Customer Experience

Putting the spotlight on women in tech  

Earlier this month, we kicked off a new Women in Tech Customer Spotlight Series. As we close out Women’s History Month on LinkedIn today, we are proud to have highlighted some of the exceptional women who are driving change in technology and making an impact. 

We interviewed four women from organizations that are current Axway customers, asking them about their personal experiences in the industry, insights on what women have to offer, and advice for the rising generation. Here’s a look back at their responses.  

On the power of mentors

Can you share a positive experience with a mentor and why that was impactful? 

“I had a manager once tell me that if I did not understand what they were teaching me, then they were explaining it wrong,” says Jean Konkle, Technical Analyst III at Sutter Health. “I learned so much from that.  I never again doubted that I could learn or do anything, anytime.   

Jean tells us she started in Tech in 1997 working Technical Support for a software company, and that she has enjoyed working in this industry for 27 years. 

“When I teach a class now or pass down knowledge to a colleague, that is always in the back of my head.  Did I explain this well enough that everyone understands it the way I do,” Jean concludes. 


Jean Konkle, Technical Analyst III at Sutter Health - profile


“I am very fortunate to have a leader who cares about me as a person first, employee second. He allows me the freedom to make my own decisions, while guiding me through tough situations,” says Rebecca Knudson, Manager of Enterprise Application Services at Blue Cross Blue Shield of North Dakota.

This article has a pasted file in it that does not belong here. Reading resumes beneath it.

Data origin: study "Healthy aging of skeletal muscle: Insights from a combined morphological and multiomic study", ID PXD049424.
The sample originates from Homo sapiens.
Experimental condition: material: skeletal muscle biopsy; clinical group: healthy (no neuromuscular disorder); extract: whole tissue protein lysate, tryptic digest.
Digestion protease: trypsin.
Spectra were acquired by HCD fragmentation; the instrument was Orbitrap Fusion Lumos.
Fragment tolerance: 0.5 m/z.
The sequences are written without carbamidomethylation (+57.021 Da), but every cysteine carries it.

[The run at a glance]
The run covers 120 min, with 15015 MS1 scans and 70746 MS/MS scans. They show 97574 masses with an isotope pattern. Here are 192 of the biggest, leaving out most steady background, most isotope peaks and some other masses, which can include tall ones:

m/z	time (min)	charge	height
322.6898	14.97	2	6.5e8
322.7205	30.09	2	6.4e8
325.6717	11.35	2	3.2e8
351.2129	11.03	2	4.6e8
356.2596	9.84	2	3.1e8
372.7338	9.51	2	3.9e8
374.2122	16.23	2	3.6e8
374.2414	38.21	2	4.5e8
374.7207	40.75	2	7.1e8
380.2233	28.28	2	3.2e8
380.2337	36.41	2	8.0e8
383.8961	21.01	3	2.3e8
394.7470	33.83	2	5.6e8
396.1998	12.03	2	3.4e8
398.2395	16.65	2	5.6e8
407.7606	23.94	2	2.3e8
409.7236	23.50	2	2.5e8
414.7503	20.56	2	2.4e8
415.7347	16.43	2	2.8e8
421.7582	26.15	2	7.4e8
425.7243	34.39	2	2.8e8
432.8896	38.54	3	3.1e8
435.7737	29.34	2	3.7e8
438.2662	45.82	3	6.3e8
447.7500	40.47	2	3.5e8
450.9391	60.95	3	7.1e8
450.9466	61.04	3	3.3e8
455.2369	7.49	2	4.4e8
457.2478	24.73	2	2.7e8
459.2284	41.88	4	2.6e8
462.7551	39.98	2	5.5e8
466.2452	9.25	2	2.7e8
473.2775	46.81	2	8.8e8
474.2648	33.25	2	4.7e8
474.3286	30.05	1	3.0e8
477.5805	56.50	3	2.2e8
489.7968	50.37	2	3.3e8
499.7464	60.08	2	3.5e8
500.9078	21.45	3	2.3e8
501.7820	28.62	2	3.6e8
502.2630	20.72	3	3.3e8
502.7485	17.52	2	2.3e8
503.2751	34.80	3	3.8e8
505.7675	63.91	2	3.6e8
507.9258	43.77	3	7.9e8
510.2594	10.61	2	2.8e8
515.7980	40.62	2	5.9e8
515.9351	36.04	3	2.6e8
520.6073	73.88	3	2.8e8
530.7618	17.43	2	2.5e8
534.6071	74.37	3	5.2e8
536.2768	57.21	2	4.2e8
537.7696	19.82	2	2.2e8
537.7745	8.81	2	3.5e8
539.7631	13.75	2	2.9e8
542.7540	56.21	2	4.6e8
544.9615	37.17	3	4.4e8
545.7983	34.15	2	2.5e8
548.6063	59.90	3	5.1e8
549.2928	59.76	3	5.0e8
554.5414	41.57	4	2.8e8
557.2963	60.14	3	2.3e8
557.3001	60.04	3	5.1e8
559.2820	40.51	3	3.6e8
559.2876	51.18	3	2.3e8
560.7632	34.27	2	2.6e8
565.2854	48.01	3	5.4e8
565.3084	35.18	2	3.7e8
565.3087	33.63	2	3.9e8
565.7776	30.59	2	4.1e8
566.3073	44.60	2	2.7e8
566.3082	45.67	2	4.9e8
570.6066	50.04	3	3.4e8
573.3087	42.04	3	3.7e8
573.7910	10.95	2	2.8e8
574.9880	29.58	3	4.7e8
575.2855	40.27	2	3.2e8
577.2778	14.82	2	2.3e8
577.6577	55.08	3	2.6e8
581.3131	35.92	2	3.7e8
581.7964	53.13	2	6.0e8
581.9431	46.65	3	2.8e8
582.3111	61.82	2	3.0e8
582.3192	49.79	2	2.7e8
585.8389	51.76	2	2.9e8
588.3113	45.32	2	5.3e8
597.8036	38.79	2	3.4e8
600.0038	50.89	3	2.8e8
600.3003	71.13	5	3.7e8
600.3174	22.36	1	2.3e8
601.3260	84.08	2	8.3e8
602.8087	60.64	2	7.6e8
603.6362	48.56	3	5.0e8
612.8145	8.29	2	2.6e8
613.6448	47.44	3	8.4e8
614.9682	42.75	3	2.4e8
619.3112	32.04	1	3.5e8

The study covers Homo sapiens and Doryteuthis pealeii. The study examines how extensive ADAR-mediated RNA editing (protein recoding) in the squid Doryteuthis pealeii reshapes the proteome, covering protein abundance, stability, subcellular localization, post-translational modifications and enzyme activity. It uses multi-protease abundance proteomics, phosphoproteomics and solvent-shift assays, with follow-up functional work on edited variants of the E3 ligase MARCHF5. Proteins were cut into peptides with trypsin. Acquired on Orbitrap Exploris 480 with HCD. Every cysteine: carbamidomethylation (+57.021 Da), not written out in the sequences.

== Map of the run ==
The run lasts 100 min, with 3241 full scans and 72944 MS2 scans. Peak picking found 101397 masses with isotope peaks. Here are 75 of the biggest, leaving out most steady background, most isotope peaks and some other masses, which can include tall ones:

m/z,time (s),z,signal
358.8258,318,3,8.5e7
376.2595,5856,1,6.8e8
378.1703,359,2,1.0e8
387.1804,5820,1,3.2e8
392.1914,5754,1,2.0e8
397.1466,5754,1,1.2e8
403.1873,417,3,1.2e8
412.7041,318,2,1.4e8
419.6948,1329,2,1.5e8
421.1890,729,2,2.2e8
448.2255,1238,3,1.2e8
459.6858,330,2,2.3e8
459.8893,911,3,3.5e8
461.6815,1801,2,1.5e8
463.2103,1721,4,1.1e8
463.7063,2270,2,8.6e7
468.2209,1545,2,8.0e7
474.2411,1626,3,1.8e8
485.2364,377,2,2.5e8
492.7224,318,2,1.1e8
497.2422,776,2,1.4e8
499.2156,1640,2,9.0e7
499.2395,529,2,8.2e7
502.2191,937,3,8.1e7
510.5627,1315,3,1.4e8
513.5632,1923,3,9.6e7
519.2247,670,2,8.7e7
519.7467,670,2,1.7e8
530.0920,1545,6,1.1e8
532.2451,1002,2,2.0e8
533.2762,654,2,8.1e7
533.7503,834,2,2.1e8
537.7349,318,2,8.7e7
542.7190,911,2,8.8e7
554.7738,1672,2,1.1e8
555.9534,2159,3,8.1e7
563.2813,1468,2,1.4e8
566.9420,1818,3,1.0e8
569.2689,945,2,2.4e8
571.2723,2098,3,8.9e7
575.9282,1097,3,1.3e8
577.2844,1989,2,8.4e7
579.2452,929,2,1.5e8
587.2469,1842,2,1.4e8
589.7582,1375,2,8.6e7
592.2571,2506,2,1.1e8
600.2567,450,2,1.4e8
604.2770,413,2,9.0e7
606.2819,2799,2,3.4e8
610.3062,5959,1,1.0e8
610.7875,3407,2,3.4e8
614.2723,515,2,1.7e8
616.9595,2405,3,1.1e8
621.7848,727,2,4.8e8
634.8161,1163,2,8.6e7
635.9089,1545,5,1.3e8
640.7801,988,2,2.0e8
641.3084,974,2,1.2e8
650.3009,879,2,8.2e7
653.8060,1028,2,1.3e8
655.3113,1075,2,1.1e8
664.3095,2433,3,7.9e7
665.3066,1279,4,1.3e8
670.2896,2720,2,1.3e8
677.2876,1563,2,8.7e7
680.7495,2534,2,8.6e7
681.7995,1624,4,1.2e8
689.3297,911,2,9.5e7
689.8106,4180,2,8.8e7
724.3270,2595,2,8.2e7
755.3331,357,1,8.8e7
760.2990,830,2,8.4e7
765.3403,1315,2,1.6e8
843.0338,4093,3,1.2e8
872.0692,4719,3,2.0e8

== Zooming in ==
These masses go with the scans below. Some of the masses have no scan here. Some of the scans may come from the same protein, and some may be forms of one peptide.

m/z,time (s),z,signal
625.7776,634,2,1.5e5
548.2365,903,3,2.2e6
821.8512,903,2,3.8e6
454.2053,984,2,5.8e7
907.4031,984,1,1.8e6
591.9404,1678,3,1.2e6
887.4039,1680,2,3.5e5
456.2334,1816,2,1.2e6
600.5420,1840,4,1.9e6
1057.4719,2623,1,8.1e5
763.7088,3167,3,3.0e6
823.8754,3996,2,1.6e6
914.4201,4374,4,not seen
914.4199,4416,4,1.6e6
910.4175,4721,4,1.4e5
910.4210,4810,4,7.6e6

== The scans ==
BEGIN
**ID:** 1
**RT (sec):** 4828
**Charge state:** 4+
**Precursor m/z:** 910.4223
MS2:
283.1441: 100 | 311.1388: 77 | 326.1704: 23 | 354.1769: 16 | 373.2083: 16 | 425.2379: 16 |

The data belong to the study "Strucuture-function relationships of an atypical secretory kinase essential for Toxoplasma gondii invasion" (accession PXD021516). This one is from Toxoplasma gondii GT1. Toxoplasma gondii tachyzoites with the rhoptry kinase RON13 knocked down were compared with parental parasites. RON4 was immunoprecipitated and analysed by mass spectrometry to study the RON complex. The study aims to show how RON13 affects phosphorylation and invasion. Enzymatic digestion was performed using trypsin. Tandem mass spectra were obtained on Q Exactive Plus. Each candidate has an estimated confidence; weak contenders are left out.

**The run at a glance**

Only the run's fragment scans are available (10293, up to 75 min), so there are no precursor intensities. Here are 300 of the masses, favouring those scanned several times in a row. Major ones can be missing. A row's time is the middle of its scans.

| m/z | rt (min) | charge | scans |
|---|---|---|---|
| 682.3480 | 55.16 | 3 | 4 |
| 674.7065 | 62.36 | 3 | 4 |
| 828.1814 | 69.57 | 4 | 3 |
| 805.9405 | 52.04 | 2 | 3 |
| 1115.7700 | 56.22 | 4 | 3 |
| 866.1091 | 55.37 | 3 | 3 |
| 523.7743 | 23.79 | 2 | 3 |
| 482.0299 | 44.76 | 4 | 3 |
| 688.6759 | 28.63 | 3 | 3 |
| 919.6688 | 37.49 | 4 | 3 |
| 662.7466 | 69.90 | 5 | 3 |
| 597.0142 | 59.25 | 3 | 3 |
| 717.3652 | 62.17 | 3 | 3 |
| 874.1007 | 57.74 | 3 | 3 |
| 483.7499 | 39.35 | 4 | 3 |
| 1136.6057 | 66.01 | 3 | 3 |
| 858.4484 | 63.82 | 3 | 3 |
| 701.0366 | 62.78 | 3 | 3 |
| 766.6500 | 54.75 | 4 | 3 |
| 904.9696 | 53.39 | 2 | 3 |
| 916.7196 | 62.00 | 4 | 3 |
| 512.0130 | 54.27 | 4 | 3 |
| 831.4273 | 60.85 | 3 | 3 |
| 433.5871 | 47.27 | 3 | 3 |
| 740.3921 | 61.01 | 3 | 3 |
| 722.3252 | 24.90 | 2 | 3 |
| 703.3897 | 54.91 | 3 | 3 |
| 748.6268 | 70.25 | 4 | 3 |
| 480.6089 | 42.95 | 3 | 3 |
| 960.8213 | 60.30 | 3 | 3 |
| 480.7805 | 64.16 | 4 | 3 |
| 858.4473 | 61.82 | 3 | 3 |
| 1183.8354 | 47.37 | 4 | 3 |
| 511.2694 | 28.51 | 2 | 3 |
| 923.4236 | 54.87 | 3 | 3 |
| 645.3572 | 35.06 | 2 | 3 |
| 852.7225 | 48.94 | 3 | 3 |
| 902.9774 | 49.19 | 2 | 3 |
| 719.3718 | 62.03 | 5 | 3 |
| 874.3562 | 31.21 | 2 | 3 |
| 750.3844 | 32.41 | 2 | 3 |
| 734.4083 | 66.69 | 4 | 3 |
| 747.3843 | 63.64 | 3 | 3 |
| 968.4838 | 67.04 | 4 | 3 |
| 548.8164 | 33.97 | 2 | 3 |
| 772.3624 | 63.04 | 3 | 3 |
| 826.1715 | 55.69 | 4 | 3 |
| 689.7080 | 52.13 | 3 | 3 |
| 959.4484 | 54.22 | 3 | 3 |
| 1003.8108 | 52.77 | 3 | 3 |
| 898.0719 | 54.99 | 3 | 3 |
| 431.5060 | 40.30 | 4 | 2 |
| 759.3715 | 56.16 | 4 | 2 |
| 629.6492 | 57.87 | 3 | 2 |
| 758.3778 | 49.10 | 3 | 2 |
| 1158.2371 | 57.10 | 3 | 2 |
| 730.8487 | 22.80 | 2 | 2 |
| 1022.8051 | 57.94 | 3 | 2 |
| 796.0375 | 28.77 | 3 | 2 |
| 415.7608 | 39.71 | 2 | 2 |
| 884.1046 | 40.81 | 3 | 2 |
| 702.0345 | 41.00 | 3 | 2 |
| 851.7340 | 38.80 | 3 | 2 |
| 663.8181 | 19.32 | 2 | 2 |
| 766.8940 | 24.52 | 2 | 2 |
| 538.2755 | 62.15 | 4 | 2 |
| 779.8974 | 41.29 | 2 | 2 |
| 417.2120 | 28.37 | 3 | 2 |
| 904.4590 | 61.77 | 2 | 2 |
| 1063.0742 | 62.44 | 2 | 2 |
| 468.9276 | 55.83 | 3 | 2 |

“Having this psychological safety net makes me want to perform better for the organization, knowing that I am supported in my decision making. He is a champion for me and my abilities, especially when I have periods of self-doubt.”

“Early on in my career,” adds Gisela Naasz, Platform Engineer 3 at Costco Wholesale, “I was in Data Processing and my manager (Michael Krahn) asked me if I would like to learn about EDI. I had never heard of EDI and didn’t know anything about it, but my manager took me under his wing and got me started on the EDI path.

This skill has opened up many doors for me and led to a very enjoyable career focus! It’s also allowed me to learn about many different aspects of Data Transformation and Data Transfer.” 

Gisela tells us she has now been working in tech for 32 years.  

The importance of female role models

Why is it important to have female role models to look up to in tech? 

“I think that we, as women in this industry, second guess ourselves and our ability to manage the multiple facets of software development,” says Rebecca Knudson. 

“Having these role models helps ease the imposter syndrome and provides the necessary encouragement to believe in ourselves and the distinct qualities we bring to the table. 


Rebecca Knudson, Manager of Enterprise Application Services at Blue Cross Blue Shield of North Dakota


On being the only woman in the room

Have you ever been the only woman in the room, and what advice would you give to other women in this situation to make sure they’re still to fully participate and thrive in the workplace?  

“Yes, I’ve often been the only woman in the room!” says Gisela Naasz. Her advice?  

“Don’t be afraid to speak up… I’ve often felt that I was in over my head but asked my questions anyway. You’d be surprised how your questions can lead to solutions when you collaborate with your peers.”  


Gisela Naasz Platform Engineer 3 at Costco Wholesale


Advice for other women

What advice would you give to women who are either starting out in the tech industry or who are currently in the industry?